No Sunday night Game was originally scheduled for Week 17 of the NFL season, thus allowing the ability to move the most intriguing and playoff-relevant matchup of the week to the Sunday night time slot. The final game of the 2013 NFL regular season was played on December 29, 2013 between the Philadelphia Eagles and Dallas Cowboys to determine the NFC East division champion. The Eagles won by a score of 24-22, thus advancing to the playoffs.

2014[edit]

On February 5, 2014, the league announced it had sold off eight weeks of the NFL Network's Thursday Night Football package to CBS, who outbid competitors ABC, Fox, NBC, and Turner Sports.[48][49] NFL Network would simulcast CBS' Thursday night games from weeks 2 through 8, will continue to carry the Thursday night games from Week 9 onward, and would also carry two Saturday night games (Week 16 doubleheader) for the first time since 2011, with one of those games being simulcast on CBS.[50] All of these games (except for the one NFL Network-only Saturday night game) would be announced by CBS' lead commentating team of Jim Nantz (play-by-play) and Phil Simms (color analyst). The deal with CBS was initially only for the 2014 season, with the league having the option to extend it for an additional season.[51] CBS is paying an additional $275 million for the package. Local CBS affiliates automatically get the local simulcast rights to any game carried only on NFL Network.[52] The league exercised the option to extend its agreement with CBS through the 2015 season.[53]

On February 18, 2014, CBS Sports announced that Sharpe and Marino were being relieved of their duties as on-air commentators, to be replaced by Tony Gonzalez and Bart Scott.[54]

On February 5, 2014, the NFL announced that a deal with CBS to broadcast Thursday night games during the first eight weeks of the NFL season games beginning the following season in simulcast with NFL Network, with the remainder airing on NFL Network exclusively.[55][56] With the addition of the package, CBS announced an additional NFL Today broadcast for the games, to be broadcast from the site of each week's game; with James Brown and Bill Cowher to be featured on both the Thursday and Sunday broadcasts, Deion Sanders returning to the program as an analyst for the Thursday editions.

On February 18, 2014, CBS Sports announced that Shannon Sharpe and Dan Marino were being relieved of their duties as on-air commentators, to be replaced by Tony Gonzalez and Bart Scott.[57]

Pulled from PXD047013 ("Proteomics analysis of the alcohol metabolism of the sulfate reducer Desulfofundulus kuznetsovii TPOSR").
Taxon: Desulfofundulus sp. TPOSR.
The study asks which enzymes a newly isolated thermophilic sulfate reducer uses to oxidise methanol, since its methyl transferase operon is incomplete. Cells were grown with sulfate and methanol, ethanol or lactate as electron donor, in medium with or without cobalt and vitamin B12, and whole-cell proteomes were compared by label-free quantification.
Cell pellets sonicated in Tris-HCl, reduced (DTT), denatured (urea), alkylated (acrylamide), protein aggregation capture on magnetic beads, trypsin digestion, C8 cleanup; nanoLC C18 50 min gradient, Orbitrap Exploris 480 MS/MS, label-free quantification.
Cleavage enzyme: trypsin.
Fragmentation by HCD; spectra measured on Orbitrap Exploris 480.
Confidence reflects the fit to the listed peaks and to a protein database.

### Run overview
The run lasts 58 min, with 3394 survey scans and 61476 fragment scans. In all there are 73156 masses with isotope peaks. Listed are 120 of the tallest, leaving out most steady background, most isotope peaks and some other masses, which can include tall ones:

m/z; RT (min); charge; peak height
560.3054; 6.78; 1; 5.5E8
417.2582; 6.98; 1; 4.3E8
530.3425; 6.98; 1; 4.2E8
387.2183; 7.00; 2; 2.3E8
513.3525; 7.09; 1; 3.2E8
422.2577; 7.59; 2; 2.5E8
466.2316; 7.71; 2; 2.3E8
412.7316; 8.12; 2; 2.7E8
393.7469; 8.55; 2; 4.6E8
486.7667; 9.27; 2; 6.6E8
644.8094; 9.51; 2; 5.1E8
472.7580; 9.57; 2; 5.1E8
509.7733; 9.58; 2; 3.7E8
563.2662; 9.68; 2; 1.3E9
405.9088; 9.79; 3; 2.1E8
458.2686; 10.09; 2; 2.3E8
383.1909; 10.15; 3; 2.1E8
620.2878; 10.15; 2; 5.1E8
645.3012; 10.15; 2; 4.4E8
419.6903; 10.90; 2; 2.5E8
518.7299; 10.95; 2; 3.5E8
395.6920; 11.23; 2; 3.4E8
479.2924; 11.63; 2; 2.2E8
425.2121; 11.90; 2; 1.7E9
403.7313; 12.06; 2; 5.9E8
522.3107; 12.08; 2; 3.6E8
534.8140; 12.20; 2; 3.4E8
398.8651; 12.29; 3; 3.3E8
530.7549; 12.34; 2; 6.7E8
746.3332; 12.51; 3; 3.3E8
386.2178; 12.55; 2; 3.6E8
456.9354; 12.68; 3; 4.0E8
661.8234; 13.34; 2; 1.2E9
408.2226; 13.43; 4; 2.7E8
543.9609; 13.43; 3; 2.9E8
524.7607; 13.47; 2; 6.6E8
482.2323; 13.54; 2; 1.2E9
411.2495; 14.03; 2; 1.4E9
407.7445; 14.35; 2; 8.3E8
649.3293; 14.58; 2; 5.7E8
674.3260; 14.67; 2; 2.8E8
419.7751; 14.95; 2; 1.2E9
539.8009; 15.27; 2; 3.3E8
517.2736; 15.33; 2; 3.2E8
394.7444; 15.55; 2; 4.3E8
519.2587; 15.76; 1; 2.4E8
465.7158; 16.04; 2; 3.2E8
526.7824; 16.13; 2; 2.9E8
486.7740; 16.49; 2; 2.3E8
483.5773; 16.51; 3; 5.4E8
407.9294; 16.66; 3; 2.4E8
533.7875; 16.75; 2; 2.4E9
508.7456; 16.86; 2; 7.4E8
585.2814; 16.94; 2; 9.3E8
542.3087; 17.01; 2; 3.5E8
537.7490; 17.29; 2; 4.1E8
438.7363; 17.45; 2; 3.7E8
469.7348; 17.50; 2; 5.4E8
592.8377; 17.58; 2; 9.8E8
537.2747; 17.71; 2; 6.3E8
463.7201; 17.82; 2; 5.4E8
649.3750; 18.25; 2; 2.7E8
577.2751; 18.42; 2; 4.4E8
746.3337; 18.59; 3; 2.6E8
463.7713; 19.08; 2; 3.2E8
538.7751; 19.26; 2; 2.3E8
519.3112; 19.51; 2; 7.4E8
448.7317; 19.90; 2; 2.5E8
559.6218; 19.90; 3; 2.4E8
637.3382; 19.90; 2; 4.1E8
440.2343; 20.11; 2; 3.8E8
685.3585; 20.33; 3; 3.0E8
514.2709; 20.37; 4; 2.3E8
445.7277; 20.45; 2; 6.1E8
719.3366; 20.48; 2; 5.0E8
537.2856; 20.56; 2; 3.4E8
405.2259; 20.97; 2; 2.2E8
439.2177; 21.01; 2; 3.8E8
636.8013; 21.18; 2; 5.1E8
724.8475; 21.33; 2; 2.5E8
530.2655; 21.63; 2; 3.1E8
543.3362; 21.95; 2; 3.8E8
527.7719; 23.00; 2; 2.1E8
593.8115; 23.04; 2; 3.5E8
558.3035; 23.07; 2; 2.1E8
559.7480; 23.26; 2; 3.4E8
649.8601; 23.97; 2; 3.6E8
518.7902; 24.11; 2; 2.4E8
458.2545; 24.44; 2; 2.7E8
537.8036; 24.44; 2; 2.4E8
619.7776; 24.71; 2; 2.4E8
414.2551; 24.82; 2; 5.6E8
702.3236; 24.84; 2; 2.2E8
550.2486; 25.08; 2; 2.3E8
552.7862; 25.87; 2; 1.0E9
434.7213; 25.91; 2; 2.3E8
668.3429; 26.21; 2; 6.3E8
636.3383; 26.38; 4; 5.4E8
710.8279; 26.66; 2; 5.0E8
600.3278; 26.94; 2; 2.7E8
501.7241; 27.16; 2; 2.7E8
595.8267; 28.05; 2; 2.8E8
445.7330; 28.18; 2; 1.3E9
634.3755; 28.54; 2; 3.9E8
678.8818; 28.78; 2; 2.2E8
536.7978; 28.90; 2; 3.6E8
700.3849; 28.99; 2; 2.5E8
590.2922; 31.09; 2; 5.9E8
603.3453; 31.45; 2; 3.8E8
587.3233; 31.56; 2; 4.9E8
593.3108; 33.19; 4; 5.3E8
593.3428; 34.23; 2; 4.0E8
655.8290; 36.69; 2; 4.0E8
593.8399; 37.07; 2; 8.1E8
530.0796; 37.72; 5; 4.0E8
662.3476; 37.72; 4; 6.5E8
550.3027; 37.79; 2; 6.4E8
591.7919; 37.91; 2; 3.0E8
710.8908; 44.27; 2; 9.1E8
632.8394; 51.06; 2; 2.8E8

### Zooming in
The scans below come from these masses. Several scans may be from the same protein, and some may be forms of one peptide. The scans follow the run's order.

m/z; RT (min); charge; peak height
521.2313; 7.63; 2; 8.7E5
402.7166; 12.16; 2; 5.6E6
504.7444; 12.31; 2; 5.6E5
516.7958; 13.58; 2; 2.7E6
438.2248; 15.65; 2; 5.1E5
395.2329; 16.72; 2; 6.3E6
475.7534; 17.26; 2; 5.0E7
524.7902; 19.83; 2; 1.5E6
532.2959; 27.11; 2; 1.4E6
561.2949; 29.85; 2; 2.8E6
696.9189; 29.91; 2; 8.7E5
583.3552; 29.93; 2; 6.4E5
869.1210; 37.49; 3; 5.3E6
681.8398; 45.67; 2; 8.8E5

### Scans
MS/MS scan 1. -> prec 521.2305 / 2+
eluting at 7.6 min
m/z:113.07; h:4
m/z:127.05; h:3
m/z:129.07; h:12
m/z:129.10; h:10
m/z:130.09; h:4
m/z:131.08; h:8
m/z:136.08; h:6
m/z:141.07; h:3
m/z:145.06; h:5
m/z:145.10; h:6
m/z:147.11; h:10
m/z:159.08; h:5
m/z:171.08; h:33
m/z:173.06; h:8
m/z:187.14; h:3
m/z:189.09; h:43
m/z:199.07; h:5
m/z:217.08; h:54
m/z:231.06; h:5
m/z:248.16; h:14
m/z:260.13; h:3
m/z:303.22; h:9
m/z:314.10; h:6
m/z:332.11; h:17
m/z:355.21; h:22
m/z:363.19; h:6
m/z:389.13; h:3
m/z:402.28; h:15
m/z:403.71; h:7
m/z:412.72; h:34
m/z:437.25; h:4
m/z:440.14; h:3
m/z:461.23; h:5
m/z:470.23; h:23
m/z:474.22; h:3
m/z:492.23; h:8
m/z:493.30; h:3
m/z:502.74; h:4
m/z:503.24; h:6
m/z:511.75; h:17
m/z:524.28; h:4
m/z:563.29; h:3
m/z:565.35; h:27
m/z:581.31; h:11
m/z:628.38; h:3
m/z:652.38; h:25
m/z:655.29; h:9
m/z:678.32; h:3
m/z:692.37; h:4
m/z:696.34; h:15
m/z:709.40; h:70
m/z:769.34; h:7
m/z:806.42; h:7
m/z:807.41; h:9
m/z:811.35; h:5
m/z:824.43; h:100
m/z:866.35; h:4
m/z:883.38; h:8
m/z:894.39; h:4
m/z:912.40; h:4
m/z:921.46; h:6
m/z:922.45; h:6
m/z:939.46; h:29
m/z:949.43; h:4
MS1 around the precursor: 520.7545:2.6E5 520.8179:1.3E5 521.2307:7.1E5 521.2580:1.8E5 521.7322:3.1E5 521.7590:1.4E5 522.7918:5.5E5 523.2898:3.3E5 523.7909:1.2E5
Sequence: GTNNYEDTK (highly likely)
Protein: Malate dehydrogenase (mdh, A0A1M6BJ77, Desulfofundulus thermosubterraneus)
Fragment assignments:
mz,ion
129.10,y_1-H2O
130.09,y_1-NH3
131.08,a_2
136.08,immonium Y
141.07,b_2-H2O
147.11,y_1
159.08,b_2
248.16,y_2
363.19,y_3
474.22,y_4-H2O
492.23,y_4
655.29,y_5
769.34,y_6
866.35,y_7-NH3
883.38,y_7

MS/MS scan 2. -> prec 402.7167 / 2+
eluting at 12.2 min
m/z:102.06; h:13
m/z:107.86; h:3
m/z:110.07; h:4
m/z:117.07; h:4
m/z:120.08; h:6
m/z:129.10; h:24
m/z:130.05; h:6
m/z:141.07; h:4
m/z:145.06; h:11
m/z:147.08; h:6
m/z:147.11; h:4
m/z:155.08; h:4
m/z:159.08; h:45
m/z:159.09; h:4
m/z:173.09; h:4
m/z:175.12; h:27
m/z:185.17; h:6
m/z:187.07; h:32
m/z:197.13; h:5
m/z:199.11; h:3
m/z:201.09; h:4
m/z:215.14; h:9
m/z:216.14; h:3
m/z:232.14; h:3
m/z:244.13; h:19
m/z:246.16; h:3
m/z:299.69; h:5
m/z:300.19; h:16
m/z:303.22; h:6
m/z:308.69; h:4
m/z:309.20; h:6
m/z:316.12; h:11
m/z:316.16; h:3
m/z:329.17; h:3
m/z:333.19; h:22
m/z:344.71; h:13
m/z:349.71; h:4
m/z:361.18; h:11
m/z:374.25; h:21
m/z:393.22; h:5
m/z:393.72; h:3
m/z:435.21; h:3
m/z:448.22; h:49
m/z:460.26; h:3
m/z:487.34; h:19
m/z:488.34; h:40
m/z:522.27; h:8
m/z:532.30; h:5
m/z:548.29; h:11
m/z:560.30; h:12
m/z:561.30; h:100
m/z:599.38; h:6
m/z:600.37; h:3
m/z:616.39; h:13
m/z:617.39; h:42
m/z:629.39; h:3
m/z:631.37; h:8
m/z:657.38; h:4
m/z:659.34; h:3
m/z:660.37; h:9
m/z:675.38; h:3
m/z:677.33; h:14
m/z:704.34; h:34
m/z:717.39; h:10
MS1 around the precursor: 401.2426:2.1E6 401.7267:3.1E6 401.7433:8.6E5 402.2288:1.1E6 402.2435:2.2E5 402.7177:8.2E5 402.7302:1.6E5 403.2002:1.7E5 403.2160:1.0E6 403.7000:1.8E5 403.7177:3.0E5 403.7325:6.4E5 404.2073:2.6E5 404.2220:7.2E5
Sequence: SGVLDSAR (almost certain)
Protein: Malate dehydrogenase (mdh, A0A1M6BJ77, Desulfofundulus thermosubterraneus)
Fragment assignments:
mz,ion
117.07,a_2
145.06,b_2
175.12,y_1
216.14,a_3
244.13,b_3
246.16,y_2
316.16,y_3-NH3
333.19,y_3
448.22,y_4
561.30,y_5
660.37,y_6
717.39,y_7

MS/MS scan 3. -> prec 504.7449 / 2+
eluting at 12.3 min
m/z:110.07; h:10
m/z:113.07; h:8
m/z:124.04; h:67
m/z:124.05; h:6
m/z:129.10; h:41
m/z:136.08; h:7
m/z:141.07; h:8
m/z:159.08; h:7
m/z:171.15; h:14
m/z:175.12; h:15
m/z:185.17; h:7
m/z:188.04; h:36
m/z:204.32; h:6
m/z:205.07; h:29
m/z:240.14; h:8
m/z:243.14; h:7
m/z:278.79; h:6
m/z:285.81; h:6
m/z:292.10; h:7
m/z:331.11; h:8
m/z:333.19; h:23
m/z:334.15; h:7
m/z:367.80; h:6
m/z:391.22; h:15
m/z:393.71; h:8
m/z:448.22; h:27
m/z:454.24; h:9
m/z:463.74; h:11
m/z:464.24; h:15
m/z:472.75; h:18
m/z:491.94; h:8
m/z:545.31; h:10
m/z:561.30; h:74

When the 2014 NFL schedule was released on April 23, it placed a Sunday night game (Green Bay Packers at New Orleans Saints) against a World Series game for the fifth straight year. Starting with this season, NBC was permitted to begin flexing games as soon as Week 5, with the restriction that no more than two games may be flexed between Weeks 5 and 10.[58] The final Sunday night of the season – December 28, 2014 – likewise was a flex game; the slot was left vacant when the schedule was released, as been the practice of the past six seasons. The game's teams (and, by extension, its location) was announced after most week 16 games it was filled by the Cincinnati Bengals and Pittsburgh Steelers. Country/pop superstar Carrie Underwood continued her role as the performer of the Sunday Night Football opener.

During the first Thursday edition of The NFL Today on September 11, 2014, in the wake of the domestic violence controversy involving Baltimore Ravens running back Ray Rice, Brown spoke via satellite to CBS News anchor Scott Pelley and spoke face-to-face with CBS News correspondent Norah O'Donnell, who had interviewed NFL Commissioner Roger Goodell days before. Baltimore Ravens owner Steve Bisciotti also appeared in a taped interview with Brown. During the pre-game, Brown updated his 2012 digression about domestic violence, wondering why in the two years since his initial commentary, that nothing had been done to change the problem, and how the problem had actually become worse.